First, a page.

Thomas Wilmer Dewing (1851-1938). Known to history as one of the members of The Ten, a group of American Impressionists who seceded from the Society of American Artists in 1897. Dewing's paintings defined an era known for it's refinement and its idealism. 

  He was born on May 4, 1851 in Boston, Massachusetts, and studied there at the Museum School of Fine Arts. In the 1870ís also studied figure painting at the Academie Julian in Paris. Dewing excelled in his unique approach to figure painting, choosing a tonal atmospheric angle for his subjects. His works earned him inclusion in the National Academy of Design in 1897, and a year later Dewing helped found the group Ten American Painters, who included William Merritt Chase and Childe Hassam.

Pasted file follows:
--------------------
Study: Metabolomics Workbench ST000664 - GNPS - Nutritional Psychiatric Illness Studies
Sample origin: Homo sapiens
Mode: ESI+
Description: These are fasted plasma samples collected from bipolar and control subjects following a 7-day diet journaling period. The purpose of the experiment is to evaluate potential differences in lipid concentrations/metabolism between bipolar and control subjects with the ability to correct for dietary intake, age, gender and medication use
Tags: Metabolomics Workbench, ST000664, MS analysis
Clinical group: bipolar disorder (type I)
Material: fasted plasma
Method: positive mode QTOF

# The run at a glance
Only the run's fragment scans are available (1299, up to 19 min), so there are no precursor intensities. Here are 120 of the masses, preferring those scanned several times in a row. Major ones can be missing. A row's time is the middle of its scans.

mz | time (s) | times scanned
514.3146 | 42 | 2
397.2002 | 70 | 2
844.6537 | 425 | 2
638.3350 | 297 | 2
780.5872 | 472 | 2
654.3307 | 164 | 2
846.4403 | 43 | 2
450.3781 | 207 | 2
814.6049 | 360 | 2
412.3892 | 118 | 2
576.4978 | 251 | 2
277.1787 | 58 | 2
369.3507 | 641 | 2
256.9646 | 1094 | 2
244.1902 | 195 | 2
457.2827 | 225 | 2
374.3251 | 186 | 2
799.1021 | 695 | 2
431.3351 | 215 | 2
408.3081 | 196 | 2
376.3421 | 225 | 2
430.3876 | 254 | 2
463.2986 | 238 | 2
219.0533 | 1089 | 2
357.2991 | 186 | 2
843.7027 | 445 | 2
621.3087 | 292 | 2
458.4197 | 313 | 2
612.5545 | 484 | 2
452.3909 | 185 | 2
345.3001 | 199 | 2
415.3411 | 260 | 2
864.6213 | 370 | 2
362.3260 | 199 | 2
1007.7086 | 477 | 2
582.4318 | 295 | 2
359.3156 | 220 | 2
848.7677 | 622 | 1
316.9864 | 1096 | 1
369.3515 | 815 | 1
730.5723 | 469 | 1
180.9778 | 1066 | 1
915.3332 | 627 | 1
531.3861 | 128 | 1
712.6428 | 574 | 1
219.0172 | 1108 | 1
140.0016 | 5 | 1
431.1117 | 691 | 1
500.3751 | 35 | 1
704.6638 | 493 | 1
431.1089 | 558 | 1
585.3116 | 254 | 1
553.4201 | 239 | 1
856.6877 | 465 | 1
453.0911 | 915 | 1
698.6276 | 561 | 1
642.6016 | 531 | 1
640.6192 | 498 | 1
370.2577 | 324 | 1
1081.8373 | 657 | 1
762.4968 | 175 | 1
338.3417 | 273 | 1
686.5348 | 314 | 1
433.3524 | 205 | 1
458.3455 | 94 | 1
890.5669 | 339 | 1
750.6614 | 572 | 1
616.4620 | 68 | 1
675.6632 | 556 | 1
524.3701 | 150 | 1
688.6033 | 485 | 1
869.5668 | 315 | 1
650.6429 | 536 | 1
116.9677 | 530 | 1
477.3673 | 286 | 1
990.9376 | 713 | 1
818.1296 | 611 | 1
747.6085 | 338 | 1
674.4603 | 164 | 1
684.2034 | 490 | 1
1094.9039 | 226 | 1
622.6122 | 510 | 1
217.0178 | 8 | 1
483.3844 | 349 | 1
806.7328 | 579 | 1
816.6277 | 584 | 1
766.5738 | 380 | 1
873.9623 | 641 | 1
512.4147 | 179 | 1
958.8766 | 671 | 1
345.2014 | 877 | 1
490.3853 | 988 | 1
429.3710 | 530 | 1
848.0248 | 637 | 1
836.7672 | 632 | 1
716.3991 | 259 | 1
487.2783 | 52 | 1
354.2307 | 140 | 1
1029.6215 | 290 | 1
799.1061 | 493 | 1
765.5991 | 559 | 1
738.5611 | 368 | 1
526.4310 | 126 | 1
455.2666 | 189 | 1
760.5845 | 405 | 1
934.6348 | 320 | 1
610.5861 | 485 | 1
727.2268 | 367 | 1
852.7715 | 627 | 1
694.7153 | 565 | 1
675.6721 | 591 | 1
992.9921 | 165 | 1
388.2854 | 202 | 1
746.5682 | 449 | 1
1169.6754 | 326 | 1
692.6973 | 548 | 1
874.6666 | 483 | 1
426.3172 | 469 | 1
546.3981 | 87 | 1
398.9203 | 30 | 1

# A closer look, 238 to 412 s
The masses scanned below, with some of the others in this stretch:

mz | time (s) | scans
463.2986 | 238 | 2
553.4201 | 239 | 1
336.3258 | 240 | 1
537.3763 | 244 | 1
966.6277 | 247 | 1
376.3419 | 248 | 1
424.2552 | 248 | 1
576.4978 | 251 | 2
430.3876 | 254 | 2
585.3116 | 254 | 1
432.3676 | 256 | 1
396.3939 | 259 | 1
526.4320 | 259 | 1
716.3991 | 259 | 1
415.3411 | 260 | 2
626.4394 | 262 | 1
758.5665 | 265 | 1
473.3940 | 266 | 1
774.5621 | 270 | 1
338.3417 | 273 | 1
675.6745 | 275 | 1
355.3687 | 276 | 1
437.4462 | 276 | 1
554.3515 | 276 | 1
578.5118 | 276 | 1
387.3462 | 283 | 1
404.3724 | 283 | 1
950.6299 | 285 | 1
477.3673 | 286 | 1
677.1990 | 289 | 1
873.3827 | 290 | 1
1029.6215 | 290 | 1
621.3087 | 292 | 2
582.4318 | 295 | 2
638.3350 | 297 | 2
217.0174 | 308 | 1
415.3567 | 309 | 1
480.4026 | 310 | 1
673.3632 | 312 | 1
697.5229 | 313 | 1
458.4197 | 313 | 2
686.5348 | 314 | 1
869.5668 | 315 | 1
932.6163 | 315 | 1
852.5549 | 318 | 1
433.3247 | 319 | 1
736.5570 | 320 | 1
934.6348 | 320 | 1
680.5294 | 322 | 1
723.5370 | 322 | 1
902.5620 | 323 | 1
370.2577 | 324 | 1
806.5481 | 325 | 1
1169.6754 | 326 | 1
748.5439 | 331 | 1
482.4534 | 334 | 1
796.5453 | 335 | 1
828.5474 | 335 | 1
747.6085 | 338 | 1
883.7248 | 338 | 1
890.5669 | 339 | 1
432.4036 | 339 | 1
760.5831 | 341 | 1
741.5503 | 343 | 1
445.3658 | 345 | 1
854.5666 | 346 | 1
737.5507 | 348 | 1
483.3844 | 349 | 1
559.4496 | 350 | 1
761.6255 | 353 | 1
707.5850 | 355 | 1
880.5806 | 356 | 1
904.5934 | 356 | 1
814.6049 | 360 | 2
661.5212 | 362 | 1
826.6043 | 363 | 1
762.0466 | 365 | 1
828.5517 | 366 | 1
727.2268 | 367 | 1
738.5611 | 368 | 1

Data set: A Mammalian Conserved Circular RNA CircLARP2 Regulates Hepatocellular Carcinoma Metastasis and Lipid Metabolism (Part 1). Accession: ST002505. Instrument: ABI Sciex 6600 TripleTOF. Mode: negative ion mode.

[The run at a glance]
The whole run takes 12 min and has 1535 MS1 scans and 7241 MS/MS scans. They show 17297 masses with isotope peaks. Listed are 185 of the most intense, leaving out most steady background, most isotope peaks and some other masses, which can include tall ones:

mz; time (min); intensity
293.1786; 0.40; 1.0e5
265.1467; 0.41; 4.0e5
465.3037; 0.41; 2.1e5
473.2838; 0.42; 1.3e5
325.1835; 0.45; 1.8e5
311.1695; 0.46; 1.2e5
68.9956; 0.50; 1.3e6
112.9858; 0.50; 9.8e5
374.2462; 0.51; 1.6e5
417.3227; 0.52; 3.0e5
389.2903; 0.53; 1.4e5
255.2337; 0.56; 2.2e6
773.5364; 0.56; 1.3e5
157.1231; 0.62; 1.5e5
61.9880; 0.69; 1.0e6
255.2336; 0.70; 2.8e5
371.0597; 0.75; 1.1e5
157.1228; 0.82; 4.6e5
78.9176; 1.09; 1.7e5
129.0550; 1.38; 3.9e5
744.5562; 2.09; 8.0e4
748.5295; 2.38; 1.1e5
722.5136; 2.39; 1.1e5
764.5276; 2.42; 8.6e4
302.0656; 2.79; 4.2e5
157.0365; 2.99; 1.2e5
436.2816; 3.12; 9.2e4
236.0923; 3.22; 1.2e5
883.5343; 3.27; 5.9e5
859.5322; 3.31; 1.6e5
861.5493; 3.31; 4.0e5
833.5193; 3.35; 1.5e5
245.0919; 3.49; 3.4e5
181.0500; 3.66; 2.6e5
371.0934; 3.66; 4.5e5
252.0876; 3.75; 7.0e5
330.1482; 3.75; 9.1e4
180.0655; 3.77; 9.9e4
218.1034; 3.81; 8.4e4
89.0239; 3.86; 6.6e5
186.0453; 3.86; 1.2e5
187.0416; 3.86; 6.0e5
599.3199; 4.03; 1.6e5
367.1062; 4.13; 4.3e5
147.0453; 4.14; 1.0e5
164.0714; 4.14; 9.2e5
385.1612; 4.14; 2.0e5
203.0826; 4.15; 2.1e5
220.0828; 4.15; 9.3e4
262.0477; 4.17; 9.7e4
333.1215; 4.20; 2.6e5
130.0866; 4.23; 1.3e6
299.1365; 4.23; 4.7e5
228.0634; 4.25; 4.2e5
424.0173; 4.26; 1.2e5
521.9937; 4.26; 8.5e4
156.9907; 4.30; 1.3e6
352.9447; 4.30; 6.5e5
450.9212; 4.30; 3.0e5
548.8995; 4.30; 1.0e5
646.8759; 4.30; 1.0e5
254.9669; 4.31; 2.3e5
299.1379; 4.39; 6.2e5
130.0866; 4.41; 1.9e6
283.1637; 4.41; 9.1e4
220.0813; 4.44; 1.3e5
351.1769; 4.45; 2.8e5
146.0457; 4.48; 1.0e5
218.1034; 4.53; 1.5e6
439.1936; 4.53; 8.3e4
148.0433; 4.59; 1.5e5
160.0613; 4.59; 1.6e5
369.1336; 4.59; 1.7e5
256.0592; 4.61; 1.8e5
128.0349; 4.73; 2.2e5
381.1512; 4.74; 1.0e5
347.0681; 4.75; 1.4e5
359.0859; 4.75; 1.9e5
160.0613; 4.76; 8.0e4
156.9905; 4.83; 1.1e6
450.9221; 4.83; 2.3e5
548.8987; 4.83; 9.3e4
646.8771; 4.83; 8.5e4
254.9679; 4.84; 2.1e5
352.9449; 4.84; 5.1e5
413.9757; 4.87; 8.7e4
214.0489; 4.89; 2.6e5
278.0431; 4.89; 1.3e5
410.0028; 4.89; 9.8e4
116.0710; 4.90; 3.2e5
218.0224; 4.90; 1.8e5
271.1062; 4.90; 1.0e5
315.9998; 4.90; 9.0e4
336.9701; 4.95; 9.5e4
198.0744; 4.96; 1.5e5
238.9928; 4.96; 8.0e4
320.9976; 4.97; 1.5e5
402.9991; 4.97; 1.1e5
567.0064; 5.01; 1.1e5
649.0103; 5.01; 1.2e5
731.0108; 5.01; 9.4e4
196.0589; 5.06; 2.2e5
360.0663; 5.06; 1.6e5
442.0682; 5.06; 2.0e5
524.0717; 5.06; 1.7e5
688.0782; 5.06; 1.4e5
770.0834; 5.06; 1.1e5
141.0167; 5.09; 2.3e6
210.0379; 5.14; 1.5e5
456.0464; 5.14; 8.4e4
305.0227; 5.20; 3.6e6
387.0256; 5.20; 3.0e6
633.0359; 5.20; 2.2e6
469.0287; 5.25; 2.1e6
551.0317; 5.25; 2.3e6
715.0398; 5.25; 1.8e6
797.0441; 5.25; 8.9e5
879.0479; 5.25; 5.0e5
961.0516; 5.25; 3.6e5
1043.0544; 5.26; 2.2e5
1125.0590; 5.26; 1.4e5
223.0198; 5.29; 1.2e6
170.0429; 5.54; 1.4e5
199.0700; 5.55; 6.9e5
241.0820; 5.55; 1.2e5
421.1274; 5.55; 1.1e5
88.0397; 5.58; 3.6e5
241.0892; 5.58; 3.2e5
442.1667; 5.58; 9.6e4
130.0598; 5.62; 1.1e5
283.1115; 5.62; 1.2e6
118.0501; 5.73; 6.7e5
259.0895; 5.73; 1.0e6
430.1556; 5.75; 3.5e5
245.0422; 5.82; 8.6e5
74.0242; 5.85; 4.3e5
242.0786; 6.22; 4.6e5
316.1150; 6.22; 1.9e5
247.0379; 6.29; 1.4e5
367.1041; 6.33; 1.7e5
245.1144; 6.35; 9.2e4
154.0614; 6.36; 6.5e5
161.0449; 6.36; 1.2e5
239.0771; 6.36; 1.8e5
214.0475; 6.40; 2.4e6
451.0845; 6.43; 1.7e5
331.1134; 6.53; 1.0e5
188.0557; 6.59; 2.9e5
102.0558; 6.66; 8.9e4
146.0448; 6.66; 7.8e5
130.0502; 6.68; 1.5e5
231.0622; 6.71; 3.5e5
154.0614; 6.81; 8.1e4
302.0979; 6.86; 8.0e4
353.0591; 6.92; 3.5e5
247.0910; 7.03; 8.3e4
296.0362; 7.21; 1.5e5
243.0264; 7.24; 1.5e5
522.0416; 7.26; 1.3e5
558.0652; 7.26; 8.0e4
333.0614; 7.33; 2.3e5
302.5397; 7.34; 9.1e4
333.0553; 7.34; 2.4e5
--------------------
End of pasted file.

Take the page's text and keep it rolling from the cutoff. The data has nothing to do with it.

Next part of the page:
"Summer" (circa 1890) Oil on canvas, 107 x 137.8 cm - 42.1 x 54.3 in. National Museum of American Art, Washington D.C., USA.

"The Hermit Thrush" (1890)

"A Reading" (1897)

"In the Garden"

"The Lute" (1904)

"The Fortune Teller"

Texts on work.

Related Artists:

Related Term: Impressionism.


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